We describe a system for performing high-accuracy, noncontact rms roughness measurements of flat and curved machined parts in the industrially relevant range of ∼0.05 to 0.35 μm. The system uses a near infrared (NIR) super-continuum laser to measure the intensity of specular reflection versus wavelength, at relatively long (∼1 m) stand-off distances and has the potential to be used in high speed, in-line manufacturing applications. The surface roughness value is extracted from the slope of the normalized specular intensity using the Beckmann-Kirchhoff (BK) model. According to the BK model, the normalized specular intensity in the NIR mostly depends on the surface roughness parameter alone and is independent of the absolute reflectance due to the normalization process. We discuss the benefits of performing the reflectance measurements in the NIR versus the commonly used visible spectrum. These include measurements at lower angles of incidence and the lack of need for a reference of the same metal composition. The roughness measurements performed by this system are in very good agreement with comparative data from a stylus profilometer and a white light interferometer. A potential industrial application is also demonstrated where the system is used to detect polishing defects in automotive engine crankshaft journals.
We demonstrate an optical probe for detection of porosity inside spool bores of a transmission valve body with diameters down to 5 mm. The probe consists of a graded-index relay rod that focuses a laser beam spot onto the inner surface of the bore. Detectors, placed in the specular and grazing directions with respect to the incident beam, measure the change in scattered intensity when a surface defect is encountered. Based on the scattering signatures in the two directions, the system can also validate the depth of the defect and distinguish porosity from bump-type defects coming out of the metal surface. The system can detect porosity down to a 50-µm lateral dimension and ~40 µm in depth with >3-dB contrast over the background intensity fluctuations. Porosity detection systems currently use manual inspection techniques on the plant floor, and the demonstrated probe provides a noncontact technique that can help automotive manufacturers meet high-quality standards during production.
A Mid-InfraRed FIber Laser (MIRFIL) has been developed that generates super-continuum covering the spectral range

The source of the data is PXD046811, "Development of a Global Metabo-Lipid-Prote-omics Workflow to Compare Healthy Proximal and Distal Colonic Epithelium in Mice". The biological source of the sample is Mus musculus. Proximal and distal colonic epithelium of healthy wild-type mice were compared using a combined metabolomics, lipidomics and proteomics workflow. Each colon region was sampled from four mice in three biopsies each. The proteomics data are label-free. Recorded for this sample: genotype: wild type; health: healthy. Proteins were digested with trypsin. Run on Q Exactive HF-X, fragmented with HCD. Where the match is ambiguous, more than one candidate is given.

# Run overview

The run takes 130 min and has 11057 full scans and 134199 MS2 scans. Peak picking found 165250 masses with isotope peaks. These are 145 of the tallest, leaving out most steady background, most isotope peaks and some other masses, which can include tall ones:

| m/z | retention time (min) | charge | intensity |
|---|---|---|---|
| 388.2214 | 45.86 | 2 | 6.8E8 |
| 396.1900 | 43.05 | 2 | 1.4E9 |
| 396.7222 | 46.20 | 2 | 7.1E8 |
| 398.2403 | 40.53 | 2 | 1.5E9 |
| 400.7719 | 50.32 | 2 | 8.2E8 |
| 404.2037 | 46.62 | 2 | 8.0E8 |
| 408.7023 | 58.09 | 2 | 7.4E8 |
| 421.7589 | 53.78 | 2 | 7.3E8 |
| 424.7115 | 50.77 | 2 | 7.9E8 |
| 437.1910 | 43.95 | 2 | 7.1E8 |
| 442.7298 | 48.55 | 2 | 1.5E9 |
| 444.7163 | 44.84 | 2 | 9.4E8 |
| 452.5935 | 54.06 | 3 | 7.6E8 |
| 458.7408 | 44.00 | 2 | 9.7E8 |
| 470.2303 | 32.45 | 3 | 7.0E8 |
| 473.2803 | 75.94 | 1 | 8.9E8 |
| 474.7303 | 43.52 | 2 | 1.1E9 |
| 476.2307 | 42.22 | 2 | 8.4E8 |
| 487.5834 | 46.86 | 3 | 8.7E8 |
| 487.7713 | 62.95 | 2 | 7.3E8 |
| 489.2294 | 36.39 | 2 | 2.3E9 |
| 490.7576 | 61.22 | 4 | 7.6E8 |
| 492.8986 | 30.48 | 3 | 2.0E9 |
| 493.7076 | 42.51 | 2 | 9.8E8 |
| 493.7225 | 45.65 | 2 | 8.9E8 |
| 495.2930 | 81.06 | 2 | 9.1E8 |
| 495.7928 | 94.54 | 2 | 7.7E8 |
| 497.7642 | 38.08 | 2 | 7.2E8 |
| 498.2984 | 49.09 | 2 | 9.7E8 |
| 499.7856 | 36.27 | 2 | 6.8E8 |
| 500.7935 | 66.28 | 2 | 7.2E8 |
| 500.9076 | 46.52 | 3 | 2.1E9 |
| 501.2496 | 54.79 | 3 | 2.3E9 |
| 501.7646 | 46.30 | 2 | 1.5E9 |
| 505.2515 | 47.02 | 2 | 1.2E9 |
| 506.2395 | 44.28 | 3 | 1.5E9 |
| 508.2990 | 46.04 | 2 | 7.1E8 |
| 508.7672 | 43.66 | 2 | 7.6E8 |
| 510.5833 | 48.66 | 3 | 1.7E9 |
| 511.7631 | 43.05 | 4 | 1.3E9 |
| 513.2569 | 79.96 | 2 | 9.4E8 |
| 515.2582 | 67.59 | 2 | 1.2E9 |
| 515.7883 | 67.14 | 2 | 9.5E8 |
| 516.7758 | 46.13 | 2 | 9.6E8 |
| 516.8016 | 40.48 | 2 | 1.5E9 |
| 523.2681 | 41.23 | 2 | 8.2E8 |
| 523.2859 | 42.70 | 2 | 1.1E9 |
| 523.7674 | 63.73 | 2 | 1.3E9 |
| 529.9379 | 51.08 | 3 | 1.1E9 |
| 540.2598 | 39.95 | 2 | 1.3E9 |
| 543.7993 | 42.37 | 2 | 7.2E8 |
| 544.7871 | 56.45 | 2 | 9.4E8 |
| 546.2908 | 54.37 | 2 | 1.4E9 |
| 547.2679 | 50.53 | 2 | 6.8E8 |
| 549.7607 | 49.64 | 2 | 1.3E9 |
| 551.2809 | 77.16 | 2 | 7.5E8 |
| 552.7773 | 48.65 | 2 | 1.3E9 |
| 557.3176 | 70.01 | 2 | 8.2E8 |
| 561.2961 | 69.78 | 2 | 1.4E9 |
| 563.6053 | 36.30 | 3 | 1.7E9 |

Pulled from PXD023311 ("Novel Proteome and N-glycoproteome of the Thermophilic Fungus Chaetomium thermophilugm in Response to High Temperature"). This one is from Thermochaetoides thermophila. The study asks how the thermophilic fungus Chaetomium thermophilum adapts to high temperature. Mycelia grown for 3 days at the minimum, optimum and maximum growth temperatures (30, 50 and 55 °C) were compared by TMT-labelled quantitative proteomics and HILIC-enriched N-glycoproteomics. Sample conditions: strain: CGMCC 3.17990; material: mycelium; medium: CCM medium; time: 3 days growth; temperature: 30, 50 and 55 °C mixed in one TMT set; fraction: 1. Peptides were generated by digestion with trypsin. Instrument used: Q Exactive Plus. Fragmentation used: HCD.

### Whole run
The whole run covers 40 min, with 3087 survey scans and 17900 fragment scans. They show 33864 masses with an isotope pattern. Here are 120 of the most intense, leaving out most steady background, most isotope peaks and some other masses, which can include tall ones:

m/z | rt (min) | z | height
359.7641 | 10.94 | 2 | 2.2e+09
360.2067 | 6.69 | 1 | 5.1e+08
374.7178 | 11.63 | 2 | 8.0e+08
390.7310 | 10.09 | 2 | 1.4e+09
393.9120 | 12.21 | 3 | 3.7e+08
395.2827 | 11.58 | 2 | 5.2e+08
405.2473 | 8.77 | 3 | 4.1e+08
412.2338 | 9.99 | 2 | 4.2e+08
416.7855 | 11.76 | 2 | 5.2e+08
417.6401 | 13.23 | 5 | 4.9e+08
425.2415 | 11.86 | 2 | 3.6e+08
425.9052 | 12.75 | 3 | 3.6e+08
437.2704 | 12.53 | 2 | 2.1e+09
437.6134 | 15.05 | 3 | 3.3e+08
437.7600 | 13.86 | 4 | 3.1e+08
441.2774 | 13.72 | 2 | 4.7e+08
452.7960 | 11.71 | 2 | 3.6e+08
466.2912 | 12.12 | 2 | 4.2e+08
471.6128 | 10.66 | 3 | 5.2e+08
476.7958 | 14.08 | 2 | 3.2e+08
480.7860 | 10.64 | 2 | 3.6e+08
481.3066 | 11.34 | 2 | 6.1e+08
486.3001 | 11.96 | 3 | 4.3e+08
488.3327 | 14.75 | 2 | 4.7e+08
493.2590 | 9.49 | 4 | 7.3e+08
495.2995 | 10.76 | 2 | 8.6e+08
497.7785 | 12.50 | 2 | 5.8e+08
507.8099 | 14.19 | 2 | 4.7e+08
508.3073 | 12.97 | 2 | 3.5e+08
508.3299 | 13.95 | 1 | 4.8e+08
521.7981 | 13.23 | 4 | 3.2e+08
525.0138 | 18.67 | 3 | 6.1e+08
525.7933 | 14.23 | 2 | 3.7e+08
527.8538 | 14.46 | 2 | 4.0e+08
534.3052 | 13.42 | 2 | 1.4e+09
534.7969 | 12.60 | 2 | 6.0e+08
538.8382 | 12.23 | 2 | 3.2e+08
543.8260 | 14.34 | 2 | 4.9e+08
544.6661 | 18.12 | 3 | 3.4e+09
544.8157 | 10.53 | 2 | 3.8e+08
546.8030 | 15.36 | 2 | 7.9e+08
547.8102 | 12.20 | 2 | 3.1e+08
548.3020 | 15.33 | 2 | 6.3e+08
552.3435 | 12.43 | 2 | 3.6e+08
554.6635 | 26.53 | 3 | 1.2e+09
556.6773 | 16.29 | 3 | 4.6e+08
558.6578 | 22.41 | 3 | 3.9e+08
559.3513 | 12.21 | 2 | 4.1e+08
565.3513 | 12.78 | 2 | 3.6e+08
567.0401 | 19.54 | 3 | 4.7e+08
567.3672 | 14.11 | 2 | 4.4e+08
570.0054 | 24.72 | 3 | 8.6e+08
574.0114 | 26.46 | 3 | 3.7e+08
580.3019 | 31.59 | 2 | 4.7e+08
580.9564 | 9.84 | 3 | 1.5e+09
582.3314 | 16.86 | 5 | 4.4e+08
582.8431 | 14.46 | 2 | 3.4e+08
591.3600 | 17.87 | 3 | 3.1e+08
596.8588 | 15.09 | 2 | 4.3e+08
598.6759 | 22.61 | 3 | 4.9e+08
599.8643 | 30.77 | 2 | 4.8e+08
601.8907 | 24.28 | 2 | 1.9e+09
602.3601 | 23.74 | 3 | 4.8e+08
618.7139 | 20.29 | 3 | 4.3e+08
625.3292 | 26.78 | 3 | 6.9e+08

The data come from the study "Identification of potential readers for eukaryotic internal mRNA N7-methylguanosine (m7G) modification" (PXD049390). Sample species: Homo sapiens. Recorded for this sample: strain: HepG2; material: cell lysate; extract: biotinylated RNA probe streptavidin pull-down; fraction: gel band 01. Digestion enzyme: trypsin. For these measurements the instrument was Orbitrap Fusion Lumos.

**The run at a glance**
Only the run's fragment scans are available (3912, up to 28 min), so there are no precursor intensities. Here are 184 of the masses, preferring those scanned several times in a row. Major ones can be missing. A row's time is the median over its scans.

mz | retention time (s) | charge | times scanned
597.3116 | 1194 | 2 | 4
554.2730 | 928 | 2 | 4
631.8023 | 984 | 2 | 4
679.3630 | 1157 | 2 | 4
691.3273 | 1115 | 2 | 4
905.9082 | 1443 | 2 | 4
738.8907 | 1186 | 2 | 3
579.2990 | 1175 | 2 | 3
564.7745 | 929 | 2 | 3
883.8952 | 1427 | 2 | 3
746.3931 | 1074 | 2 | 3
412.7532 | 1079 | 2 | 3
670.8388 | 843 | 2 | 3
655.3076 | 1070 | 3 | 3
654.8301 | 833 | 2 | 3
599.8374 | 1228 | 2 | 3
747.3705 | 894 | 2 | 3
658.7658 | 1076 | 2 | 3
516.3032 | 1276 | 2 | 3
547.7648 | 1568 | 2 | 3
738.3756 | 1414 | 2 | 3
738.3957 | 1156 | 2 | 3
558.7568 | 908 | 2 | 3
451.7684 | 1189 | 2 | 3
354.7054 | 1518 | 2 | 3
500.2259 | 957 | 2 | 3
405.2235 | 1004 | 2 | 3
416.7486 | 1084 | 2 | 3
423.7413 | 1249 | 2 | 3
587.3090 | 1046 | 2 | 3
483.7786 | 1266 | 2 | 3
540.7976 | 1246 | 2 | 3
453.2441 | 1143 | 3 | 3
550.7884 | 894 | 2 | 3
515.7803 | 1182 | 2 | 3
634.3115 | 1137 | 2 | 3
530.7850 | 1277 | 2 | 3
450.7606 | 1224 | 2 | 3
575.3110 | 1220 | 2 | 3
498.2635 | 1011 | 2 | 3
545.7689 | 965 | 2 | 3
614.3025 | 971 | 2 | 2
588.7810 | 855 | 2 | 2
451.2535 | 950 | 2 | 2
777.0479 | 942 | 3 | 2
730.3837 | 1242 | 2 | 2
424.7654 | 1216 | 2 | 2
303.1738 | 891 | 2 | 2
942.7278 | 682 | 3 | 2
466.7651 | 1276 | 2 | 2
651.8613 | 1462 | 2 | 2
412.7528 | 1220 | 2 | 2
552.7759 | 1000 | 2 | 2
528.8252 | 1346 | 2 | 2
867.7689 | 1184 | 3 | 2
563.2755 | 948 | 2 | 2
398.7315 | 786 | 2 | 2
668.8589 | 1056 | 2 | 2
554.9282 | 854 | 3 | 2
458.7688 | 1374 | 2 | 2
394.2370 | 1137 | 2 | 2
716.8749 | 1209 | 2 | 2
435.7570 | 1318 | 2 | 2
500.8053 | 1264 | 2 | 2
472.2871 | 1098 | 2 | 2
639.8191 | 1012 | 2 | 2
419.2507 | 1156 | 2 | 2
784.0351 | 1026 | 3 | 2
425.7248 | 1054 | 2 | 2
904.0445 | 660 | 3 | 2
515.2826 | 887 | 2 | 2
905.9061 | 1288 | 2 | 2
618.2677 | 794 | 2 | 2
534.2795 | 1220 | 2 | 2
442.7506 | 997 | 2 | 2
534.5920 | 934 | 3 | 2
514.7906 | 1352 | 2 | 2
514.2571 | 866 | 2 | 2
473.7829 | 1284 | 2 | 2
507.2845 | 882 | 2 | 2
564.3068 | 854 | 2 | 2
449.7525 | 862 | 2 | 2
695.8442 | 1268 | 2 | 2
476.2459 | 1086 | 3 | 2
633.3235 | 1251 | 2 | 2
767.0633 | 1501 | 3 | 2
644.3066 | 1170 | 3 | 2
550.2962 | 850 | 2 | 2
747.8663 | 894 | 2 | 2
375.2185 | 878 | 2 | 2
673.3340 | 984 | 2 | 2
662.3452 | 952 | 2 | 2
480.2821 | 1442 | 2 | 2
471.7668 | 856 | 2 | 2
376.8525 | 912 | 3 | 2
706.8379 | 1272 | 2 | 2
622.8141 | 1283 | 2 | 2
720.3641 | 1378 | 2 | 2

from 0.8 to 4.5 microns with a time-averaged power as high as 10.5W. The MIRFIL is an all-fiber integrated laser with
no moving parts and no mode-locked lasers that uses commercial off-the-shelf parts and leverages the mature
telecom/fiber optics platform. The MIRFIL power can be easily scaled by changing the repetition rate and modifying
the erbium-doped fiber amplifier. Some of the applications using the super-continuum laser will be described in defense,
homeland security and healthcare. For example, the MIRFIL is being applied to a catheter-based medical diagnostic
system to detect vulnerable plaque, which is responsible for most heart attacks resulting from hardening-of-the-arteries
or atherosclerosis. More generally, the MIRFIL can be a platform for selective ablation of lipids without damaging
normal protein or smooth muscle tissue.
Specular-mode spectroscopic scatterometry is currently being used as an in-line metrology tool for wafer-to-wafer process monitoring and control in lithography and etch processes. Experimental real-time, in situ demonstrations of critical dimension monitoring and control have been made for reactive ion etching. There have been no similar demonstrations of real-time control in the critical step of resist development. In this paper, we will show the results of a simulation study on the use of scatterometry in an immersion mode both to improve resolution and to act as a real-time monitor for photoresist topography evolution during development. We have performed realistic simulations of the experimental performance by using Prolith to generate developing resist profiles vs. time and a rigorous couple wave algorithm (RCWA) simulator (modified to include the immersion ambient) to generate simulated scatterometry data. We have examined several modes of operation of the proposed measurement including specular and 1st order scattered modes using spectroscopic ellipsometry and reflectometry. For our simulations, we have used pure water to approximate the developer refractive index. We have created realistic simulation data by adding appropriate amounts of random noise to perfect simulations, and then used regression analysis to extract profiles from these data. Water immersion increases feature shape resolution for small period gratings by increasing the scattering into real diffracted modes.